Limits...
Cell signaling through protein kinase C oxidation and activation.

Cosentino-Gomes D, Rocco-Machado N, Meyer-Fernandes JR - Int J Mol Sci (2012)

Bottom Line: In this context, protein kinases and phosphatases, which act coordinately in the regulation of signal transduction through the phosphorylation and dephosphorylation of target proteins, have been described to be key elements in ROS-mediated signaling events.The major mechanism by which these proteins may be modified by oxidation involves the presence of key redox-sensitive cysteine residues.These proteins have been shown to contain a unique structural feature that is susceptible to oxidative modification.

View Article: PubMed Central - PubMed

Affiliation: Institute of Medical Biochemistry, Federal University of Rio de Janeiro (UFRJ), CCS, Bloco H, Cidade Universitária, Ilha do Fundão, 21941-590, Rio de Janeiro, RJ, Brazil; E-Mails: rocco@bioqmed.ufrj.br (N.R.-M.); meyer@bioqmed.ufrj.br (J.R.M.-F.) ; Institute of National Science and Technology of Structural Biology and Bioimage (INCTBEB), CCS, Bloco H, Cidade Universitária, Ilha do Fundão, 21941-590, Rio de Janeiro, RJ, Brazil.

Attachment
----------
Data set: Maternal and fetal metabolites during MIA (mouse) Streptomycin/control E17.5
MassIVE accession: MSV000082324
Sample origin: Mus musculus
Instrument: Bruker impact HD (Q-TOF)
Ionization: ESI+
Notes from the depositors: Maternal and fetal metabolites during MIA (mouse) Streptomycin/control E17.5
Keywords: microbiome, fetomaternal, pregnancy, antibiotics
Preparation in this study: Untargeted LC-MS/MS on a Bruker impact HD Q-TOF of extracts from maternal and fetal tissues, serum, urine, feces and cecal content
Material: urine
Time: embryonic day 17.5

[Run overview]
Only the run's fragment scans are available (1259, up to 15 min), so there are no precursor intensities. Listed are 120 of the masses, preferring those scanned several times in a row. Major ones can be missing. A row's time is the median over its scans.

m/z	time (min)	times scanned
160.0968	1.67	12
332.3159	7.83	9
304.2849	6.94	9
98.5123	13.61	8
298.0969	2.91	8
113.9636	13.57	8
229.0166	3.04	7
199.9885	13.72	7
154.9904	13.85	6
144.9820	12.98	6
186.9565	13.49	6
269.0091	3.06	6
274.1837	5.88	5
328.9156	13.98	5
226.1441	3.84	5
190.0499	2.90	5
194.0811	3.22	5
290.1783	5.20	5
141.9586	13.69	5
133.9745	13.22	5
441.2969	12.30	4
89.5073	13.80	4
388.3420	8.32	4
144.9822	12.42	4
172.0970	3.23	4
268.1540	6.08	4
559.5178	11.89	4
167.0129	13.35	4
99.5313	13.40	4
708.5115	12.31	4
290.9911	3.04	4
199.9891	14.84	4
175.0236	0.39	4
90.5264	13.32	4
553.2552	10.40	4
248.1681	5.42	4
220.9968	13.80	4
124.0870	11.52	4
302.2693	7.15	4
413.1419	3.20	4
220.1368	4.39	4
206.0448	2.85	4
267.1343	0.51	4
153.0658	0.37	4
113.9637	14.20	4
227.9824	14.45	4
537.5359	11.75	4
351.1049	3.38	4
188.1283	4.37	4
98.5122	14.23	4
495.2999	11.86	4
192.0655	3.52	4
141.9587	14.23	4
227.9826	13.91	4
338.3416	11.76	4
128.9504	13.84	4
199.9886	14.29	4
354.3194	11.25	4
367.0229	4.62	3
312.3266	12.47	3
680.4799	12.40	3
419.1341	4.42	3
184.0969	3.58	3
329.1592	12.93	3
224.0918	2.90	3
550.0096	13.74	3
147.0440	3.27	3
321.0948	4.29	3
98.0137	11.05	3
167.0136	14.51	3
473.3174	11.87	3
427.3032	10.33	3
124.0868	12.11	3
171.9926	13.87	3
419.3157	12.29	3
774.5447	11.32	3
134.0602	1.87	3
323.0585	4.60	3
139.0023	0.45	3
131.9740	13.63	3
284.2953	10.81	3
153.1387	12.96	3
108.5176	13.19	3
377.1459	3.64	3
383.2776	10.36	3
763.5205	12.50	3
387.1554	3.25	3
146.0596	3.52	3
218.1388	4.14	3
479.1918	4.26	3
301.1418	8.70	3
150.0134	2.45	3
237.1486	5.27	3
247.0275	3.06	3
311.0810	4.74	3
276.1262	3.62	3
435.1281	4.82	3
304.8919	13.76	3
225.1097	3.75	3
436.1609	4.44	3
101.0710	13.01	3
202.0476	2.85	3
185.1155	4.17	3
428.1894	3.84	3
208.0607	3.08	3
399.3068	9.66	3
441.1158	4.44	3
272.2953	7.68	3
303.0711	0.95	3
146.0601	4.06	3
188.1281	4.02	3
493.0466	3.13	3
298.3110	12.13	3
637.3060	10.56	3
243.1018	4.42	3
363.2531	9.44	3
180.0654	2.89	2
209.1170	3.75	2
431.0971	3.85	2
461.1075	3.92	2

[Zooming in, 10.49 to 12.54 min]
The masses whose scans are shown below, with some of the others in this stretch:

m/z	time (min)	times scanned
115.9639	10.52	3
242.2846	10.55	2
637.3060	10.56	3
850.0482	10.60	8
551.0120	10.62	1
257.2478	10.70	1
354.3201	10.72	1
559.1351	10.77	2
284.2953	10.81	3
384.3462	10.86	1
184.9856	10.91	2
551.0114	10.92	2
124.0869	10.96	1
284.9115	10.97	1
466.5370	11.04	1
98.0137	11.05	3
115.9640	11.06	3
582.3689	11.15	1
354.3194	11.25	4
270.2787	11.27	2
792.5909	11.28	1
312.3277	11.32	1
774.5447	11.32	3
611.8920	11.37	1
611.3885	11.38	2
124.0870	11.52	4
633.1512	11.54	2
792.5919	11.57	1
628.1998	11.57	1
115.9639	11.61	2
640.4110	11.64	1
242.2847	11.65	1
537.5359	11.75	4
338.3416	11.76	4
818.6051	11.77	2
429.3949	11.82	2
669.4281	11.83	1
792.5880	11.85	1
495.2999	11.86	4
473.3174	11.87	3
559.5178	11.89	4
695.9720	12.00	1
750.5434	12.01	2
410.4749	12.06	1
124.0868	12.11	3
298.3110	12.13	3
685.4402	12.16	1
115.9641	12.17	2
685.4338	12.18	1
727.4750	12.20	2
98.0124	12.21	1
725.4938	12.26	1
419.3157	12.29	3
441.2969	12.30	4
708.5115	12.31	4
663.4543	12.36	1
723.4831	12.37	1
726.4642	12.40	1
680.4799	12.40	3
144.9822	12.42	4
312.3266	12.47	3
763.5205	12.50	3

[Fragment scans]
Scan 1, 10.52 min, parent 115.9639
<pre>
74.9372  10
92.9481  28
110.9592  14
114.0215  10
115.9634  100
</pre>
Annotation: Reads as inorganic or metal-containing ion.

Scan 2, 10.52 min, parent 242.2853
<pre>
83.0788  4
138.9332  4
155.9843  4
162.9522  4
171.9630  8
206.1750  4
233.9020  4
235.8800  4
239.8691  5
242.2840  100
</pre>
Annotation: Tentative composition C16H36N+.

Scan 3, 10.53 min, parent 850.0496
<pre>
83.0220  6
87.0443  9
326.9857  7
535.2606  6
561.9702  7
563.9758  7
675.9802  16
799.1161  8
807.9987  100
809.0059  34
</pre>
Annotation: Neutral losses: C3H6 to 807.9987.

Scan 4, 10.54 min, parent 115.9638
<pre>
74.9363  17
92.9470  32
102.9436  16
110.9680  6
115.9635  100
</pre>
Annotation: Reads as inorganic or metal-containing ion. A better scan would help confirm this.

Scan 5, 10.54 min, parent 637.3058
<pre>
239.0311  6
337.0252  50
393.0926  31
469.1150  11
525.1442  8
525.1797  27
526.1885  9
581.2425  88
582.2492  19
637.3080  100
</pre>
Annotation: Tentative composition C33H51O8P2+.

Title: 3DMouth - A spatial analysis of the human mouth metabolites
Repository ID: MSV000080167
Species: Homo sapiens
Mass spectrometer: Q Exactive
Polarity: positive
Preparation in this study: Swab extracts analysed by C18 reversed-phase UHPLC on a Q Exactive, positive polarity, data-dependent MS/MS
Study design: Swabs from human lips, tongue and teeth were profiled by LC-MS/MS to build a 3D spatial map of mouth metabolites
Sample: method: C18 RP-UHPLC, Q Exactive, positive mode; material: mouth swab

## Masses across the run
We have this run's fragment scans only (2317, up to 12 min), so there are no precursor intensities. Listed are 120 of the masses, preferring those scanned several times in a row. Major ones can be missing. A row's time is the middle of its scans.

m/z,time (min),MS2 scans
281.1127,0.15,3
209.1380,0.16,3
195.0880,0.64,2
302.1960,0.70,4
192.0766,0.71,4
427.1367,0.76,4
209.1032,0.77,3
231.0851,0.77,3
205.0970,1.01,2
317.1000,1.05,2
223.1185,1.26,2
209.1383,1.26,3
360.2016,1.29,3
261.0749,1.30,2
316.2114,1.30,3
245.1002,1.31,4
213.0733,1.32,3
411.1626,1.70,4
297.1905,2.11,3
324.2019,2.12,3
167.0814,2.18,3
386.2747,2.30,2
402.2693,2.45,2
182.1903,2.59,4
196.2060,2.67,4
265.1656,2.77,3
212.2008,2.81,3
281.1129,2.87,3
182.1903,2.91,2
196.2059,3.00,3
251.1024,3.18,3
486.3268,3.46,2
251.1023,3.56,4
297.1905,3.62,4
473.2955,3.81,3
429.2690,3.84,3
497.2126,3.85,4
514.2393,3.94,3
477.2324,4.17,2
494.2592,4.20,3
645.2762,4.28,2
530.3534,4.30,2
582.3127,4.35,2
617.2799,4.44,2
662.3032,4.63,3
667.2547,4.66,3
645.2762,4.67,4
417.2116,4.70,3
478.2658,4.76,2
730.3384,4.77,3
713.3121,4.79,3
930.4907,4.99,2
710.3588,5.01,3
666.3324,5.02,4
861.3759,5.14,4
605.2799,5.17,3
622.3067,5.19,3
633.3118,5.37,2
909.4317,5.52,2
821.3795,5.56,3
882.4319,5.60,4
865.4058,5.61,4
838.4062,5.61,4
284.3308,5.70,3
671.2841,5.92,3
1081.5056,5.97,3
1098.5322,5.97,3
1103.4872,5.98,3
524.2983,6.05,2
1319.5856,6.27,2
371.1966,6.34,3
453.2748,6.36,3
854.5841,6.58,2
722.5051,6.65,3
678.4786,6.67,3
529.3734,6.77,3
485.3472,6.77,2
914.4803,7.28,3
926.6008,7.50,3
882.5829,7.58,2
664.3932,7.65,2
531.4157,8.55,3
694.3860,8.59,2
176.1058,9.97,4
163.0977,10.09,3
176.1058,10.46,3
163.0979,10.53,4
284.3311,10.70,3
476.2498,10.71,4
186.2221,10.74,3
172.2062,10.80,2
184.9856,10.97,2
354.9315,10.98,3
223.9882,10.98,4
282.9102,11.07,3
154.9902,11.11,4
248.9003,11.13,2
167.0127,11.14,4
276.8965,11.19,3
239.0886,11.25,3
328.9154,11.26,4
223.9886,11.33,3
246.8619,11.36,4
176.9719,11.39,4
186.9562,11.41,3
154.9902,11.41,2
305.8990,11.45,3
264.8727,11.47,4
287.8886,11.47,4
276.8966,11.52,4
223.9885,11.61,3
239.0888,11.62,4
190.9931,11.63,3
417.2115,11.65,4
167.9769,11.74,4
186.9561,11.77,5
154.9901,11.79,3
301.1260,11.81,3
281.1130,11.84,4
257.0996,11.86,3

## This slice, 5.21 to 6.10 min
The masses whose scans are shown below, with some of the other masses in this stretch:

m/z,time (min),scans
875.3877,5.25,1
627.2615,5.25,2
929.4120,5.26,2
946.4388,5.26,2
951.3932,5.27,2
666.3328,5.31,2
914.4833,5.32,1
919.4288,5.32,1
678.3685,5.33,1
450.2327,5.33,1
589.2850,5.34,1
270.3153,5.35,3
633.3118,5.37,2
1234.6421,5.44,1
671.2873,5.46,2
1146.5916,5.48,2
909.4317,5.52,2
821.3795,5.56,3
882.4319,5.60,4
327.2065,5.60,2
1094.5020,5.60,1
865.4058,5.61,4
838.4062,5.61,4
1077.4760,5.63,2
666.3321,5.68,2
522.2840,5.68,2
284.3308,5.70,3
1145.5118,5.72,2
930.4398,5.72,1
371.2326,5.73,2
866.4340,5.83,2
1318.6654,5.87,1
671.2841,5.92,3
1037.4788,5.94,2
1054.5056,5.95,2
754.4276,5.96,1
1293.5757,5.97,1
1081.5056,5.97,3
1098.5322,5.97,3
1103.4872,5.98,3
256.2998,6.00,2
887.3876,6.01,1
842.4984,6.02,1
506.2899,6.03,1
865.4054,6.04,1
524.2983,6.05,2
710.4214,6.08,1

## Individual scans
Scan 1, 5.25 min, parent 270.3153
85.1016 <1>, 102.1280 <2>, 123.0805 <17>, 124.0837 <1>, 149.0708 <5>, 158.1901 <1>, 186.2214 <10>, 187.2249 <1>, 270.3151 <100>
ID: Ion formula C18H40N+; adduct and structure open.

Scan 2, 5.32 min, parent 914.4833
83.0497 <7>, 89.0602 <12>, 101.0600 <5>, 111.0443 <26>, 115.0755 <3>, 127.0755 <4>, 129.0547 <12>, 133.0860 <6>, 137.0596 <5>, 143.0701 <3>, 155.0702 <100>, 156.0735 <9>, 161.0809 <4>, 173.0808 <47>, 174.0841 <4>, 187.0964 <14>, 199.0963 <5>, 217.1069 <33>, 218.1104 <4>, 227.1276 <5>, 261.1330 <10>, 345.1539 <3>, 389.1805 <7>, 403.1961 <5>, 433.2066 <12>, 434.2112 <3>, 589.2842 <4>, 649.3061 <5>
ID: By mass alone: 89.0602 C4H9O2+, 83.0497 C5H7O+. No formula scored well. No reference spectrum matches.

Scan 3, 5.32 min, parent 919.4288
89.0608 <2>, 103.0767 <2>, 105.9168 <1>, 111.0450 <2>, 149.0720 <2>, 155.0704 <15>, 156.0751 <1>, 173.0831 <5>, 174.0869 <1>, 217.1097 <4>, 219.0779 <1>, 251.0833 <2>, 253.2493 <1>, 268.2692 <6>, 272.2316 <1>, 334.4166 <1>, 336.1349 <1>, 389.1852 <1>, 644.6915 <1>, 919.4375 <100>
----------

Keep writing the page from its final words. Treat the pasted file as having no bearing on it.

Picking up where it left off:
ABSTRACT
Due to the growing importance of cellular signaling mediated by reactive oxygen species (ROS), proteins that are reversibly modulated by these reactant molecules are of high interest. In this context, protein kinases and phosphatases, which act coordinately in the regulation of signal transduction through the phosphorylation and dephosphorylation of target proteins, have been described to be key elements in ROS-mediated signaling events. The major mechanism by which these proteins may be modified by oxidation involves the presence of key redox-sensitive cysteine residues. Protein kinase C (PKC) is involved in a variety of cellular signaling pathways. These proteins have been shown to contain a unique structural feature that is susceptible to oxidative modification. A large number of scientific studies have highlighted the importance of ROS as a second messenger in numerous cellular processes, including cell proliferation, gene expression, adhesion, differentiation, senescence, and apoptosis. In this context, the goal of this review is to discuss the mechanisms by which PKCs are modulated by ROS and how these processes are involved in the cellular response.

No MeSH data available.


Related in: MedlinePlus

Schematic representation of susceptible sites to oxidation of PKCs.
© Copyright Policy - open-access
Related In: Results  -  Collection

License 1 - License 2
getmorefigures.php?uid=PMC3472709&req=5

f2-ijms-13-10697: Schematic representation of susceptible sites to oxidation of PKCs.